The Company of the Cauldron reopens under Joseph Keller

The Company of the Cauldron reopens under Joseph Keller

externalChef Joseph Keller who worked with his brother Thomas at the French Laundry and at Per Se has purchased The Company of  the Cauldron from long-time owners All and Andrea Kovalencik. Keller also was the chef at the Woodbox on Nantucket some 18 years ago and developed a beloved popover recipe which is now featured at TCotC. Keller was able to keep the same staff and promises to maintain the same style of a single prix fixe meal.

Keller has maintained the single menu per night for a fixed price that had been the policy of the previous owners  (their kitchen is probably smaller than yours), but that fixed price has gone up somewhat. We decided to go on Wednesday night, which is always fried chicken and waffles, for $89. Other nights have differing prices depending on the ingredients.

Reservations are a must, since there are little more than 40 seats in the restaurant, and they require a credit card to secure your reservation and they give you a better price depending on the rates for the card. And you will be charged if you do not show, or perhaps if you cancel too late, people with all these buts, sometimes decide to just to go online and find another restaurant, since they are some many great options with online site as ninesmequon.com/. We got an Email reminder Monday when we made the reservation, a text message on Tuesday asking us to confirm, and another text message at 5:30pm Wednesday reminding us of our reservation in 30 minutes. This was starting to get like the old joke about the man who keeps calling to say he is the viper and he will be coming tomorrow, today, in an hour and so forth. It turns out he has come “to vipe your vindows.”

In any case, Chef Keller has put together excellent menus and utterly delicious food coupled with excellent service by his experience staff, several of whom we recognized from the previous regime. The dining room remains elegant, and each table features a candle, a pepper mill, a salt bowl and butter. Some of the dishes are labeled “Josef’s Brasserie.”

We always start by ordering wine to go with the meal, and usually splurge on a whole bottle since there are several courses: popovers, salad, entrée and dessert. There are also half bottles, or you could skip it and drink water or soft drinks.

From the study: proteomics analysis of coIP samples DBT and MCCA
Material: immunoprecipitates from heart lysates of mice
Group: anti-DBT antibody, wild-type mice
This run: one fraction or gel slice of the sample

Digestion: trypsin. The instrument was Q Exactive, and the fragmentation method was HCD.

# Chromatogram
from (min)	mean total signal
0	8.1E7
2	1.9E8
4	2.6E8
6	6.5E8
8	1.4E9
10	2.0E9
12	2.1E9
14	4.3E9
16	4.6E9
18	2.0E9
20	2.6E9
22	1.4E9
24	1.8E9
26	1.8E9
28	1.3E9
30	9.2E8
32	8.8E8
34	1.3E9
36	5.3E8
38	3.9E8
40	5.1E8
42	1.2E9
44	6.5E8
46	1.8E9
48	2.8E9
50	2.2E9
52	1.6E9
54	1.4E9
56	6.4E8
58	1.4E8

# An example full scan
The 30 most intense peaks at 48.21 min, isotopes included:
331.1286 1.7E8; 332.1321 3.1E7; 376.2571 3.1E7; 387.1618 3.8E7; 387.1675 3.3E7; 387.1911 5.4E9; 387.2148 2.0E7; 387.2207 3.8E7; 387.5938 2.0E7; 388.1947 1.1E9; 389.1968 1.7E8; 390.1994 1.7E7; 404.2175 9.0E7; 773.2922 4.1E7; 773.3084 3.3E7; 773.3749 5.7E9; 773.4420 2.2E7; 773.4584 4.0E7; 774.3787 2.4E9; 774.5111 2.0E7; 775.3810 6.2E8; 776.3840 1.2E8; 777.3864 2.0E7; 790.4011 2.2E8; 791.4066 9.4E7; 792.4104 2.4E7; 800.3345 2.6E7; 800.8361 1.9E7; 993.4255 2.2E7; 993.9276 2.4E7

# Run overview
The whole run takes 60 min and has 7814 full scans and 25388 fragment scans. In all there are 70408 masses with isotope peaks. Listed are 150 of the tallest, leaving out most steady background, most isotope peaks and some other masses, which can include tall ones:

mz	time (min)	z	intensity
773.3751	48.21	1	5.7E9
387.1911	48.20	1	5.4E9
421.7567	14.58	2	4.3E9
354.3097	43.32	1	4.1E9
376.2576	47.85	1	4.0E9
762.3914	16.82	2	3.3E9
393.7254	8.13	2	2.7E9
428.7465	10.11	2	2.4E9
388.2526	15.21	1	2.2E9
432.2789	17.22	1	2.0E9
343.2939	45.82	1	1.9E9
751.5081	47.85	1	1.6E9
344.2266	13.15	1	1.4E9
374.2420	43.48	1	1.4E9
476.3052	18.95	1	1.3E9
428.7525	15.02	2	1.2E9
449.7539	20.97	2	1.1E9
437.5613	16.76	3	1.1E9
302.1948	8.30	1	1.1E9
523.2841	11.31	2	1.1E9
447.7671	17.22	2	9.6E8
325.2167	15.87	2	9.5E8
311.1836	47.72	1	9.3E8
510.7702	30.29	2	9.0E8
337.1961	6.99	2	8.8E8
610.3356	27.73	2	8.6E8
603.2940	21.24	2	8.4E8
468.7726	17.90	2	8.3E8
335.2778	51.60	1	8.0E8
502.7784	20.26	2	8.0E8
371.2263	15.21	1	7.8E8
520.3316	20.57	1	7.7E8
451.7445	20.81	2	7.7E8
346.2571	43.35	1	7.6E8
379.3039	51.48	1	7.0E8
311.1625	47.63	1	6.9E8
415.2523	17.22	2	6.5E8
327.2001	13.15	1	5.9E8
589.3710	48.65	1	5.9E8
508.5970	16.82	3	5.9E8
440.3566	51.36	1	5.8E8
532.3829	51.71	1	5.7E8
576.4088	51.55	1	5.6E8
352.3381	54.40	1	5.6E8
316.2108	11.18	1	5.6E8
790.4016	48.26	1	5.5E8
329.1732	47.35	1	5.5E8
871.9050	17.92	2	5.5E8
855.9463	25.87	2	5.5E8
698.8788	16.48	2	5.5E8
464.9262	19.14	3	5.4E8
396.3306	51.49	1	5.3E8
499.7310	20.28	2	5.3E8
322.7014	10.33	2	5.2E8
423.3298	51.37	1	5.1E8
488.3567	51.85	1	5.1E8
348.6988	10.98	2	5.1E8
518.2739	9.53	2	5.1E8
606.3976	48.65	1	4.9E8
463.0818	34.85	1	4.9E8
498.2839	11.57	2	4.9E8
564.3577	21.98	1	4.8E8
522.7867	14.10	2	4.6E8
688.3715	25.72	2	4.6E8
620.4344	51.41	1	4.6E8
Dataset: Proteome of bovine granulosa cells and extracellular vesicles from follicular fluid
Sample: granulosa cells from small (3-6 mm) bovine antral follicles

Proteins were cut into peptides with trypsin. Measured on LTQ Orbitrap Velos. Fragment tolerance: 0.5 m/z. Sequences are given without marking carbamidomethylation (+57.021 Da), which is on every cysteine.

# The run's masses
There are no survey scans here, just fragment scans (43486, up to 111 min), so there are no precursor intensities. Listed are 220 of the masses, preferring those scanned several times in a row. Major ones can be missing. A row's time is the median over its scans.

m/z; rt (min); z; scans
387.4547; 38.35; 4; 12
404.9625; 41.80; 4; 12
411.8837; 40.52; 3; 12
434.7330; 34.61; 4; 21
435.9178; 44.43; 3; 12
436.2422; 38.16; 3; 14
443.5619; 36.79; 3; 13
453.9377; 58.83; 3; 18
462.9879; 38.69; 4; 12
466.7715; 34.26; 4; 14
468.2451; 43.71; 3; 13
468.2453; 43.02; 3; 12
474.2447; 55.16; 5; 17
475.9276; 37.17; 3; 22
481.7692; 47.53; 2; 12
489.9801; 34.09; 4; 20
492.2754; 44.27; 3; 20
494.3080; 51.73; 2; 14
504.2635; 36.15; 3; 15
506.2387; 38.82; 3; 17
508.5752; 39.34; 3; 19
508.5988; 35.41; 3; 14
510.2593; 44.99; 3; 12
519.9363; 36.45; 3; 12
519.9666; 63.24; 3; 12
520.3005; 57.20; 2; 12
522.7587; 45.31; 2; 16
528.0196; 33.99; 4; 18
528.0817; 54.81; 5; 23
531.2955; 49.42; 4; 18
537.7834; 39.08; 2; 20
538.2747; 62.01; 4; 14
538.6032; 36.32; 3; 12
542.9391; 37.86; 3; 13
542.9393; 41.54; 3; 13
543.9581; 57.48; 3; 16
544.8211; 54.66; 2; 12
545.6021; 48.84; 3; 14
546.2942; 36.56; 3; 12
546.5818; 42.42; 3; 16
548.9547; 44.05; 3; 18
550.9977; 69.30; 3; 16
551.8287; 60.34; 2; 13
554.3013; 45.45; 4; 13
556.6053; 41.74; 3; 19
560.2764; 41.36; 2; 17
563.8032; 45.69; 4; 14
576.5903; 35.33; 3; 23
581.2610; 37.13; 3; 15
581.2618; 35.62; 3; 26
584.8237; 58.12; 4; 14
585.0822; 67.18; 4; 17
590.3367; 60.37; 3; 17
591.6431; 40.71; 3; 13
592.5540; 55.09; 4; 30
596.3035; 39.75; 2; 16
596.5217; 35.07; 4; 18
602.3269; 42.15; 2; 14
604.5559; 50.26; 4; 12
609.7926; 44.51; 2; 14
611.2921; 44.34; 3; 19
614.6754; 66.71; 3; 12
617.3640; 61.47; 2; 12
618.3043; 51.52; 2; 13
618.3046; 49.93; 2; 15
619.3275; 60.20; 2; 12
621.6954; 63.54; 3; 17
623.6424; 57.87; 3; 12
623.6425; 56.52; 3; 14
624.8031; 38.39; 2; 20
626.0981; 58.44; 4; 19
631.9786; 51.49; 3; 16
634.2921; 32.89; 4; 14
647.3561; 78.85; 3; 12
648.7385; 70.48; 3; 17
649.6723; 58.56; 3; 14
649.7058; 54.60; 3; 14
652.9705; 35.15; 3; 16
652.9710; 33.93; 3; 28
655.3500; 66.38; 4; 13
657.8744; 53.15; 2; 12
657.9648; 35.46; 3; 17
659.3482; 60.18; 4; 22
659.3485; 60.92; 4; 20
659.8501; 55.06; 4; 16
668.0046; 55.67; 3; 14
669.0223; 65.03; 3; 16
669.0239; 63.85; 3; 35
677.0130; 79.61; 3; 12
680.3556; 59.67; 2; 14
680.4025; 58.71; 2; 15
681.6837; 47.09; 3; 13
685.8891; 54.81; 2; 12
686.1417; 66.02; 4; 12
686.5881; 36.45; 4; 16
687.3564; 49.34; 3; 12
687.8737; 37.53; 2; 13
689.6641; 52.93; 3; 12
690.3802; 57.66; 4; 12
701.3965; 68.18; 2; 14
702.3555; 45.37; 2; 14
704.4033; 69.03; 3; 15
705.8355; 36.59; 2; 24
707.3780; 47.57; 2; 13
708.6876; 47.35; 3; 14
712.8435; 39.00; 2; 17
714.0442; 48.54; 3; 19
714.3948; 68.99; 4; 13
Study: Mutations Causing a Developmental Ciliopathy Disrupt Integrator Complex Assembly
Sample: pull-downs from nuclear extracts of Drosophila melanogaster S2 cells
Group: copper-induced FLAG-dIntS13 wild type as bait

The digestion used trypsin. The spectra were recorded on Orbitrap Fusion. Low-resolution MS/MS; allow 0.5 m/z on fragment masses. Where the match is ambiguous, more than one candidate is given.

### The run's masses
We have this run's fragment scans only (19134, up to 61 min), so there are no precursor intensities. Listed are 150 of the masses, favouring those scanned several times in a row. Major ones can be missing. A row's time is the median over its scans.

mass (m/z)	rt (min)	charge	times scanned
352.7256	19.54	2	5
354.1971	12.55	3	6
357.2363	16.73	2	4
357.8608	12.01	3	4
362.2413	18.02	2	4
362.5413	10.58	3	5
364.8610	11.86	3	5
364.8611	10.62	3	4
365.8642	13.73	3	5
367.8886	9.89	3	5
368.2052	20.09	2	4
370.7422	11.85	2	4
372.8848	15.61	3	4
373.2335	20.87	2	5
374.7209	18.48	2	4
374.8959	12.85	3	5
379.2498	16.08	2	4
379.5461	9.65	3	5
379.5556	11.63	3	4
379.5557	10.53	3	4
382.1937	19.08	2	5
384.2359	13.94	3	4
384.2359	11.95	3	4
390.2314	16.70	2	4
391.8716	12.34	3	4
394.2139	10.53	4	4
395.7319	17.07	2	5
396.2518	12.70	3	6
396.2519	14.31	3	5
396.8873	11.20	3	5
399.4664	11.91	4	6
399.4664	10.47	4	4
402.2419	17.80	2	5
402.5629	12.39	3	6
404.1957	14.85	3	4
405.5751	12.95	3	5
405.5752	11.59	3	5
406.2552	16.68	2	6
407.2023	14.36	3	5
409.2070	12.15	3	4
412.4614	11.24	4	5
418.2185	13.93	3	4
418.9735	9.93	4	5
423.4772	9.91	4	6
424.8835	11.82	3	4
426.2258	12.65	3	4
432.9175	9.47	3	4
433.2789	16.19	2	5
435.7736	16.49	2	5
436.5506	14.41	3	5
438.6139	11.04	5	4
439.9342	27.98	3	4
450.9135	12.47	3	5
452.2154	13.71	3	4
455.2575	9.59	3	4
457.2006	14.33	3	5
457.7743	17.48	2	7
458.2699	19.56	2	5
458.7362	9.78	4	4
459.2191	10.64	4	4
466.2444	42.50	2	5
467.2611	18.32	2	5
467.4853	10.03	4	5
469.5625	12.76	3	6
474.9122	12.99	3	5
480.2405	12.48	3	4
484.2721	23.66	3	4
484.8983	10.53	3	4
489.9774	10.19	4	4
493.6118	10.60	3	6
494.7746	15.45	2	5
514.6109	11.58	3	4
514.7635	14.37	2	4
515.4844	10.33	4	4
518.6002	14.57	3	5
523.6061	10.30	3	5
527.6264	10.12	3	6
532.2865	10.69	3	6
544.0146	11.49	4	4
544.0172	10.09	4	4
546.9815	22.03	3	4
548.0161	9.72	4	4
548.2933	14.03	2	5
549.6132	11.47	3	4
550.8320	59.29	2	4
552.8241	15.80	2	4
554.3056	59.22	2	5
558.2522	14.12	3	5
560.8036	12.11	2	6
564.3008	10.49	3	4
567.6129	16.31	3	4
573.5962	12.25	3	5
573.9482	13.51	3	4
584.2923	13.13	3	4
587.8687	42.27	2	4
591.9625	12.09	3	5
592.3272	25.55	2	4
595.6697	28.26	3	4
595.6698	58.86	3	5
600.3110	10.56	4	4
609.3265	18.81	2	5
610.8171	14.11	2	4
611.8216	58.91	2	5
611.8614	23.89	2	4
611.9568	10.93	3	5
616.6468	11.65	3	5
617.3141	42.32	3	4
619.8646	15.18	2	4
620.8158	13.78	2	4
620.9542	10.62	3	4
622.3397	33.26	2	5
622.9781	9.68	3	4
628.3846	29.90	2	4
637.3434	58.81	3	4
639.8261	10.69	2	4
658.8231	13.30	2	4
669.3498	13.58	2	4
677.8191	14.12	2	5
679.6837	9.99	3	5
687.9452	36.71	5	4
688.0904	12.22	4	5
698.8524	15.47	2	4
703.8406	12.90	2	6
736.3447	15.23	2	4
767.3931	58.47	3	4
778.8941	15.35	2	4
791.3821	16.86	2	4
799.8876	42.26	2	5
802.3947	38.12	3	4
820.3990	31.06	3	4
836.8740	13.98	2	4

popoverEvery meal at Keller’s Cauldron starts with his famous Woodbox popovers, which were piping hot and delicious and served with Vermont Creamery butter. His popovers are perhaps slightly saltier (and maybe less sweet) than ours are, but they really are exceptional. And turning out 40-50 of them all hot at the same time to deliver to the tables is an excellent trick. We ever were offered seconds.

CaesarThe second course was a classic Caesar salad with garlic bread croutons, fried capers and parmesan cheese. The fried capers were an unusual twist, being both crunch and capery at once. But the smaller ones were closer to carbony. Still, a nice variation, and the salad was large enough for each of us to take a second helping.

 

As rumored, the chicken and waffles course was excellent. The fried chicken was six separate pieces of crispy ,boneless chicken, some thighs and some breasts, and all were moist and perfectly cooked. The waffles came with a pitcher of maple syrup, as well as a light dusting of powdered sugar. They also provided delicious buttery mashed potatoes and buttered fresh corn on the cob.

The corn seemed a little waterlogged but everything else was outstanding. With six pieces of chicken we had enough to bring home a couple for lunch, and we did.

dessertFinally, the dessert was potted vanilla cheesecake with salted caramel sauce, graham crumble, and Chantilly cream. Utterly delicious.

As you can see, the food is both delicious and in substantial quantities. Others who have come on other nights have also mentioned the large portion sizes.

The meal closed with coffee($8) and tea($4). The coffee was a special Sumatran blend that Keller has created and is only available here and at the French Laundry. You can also buy it for home consumption at The Bean, across the street.

Chef Keller has done an admirable job in creating a new version of a beloved restaurant, and we can hardly wait to come back!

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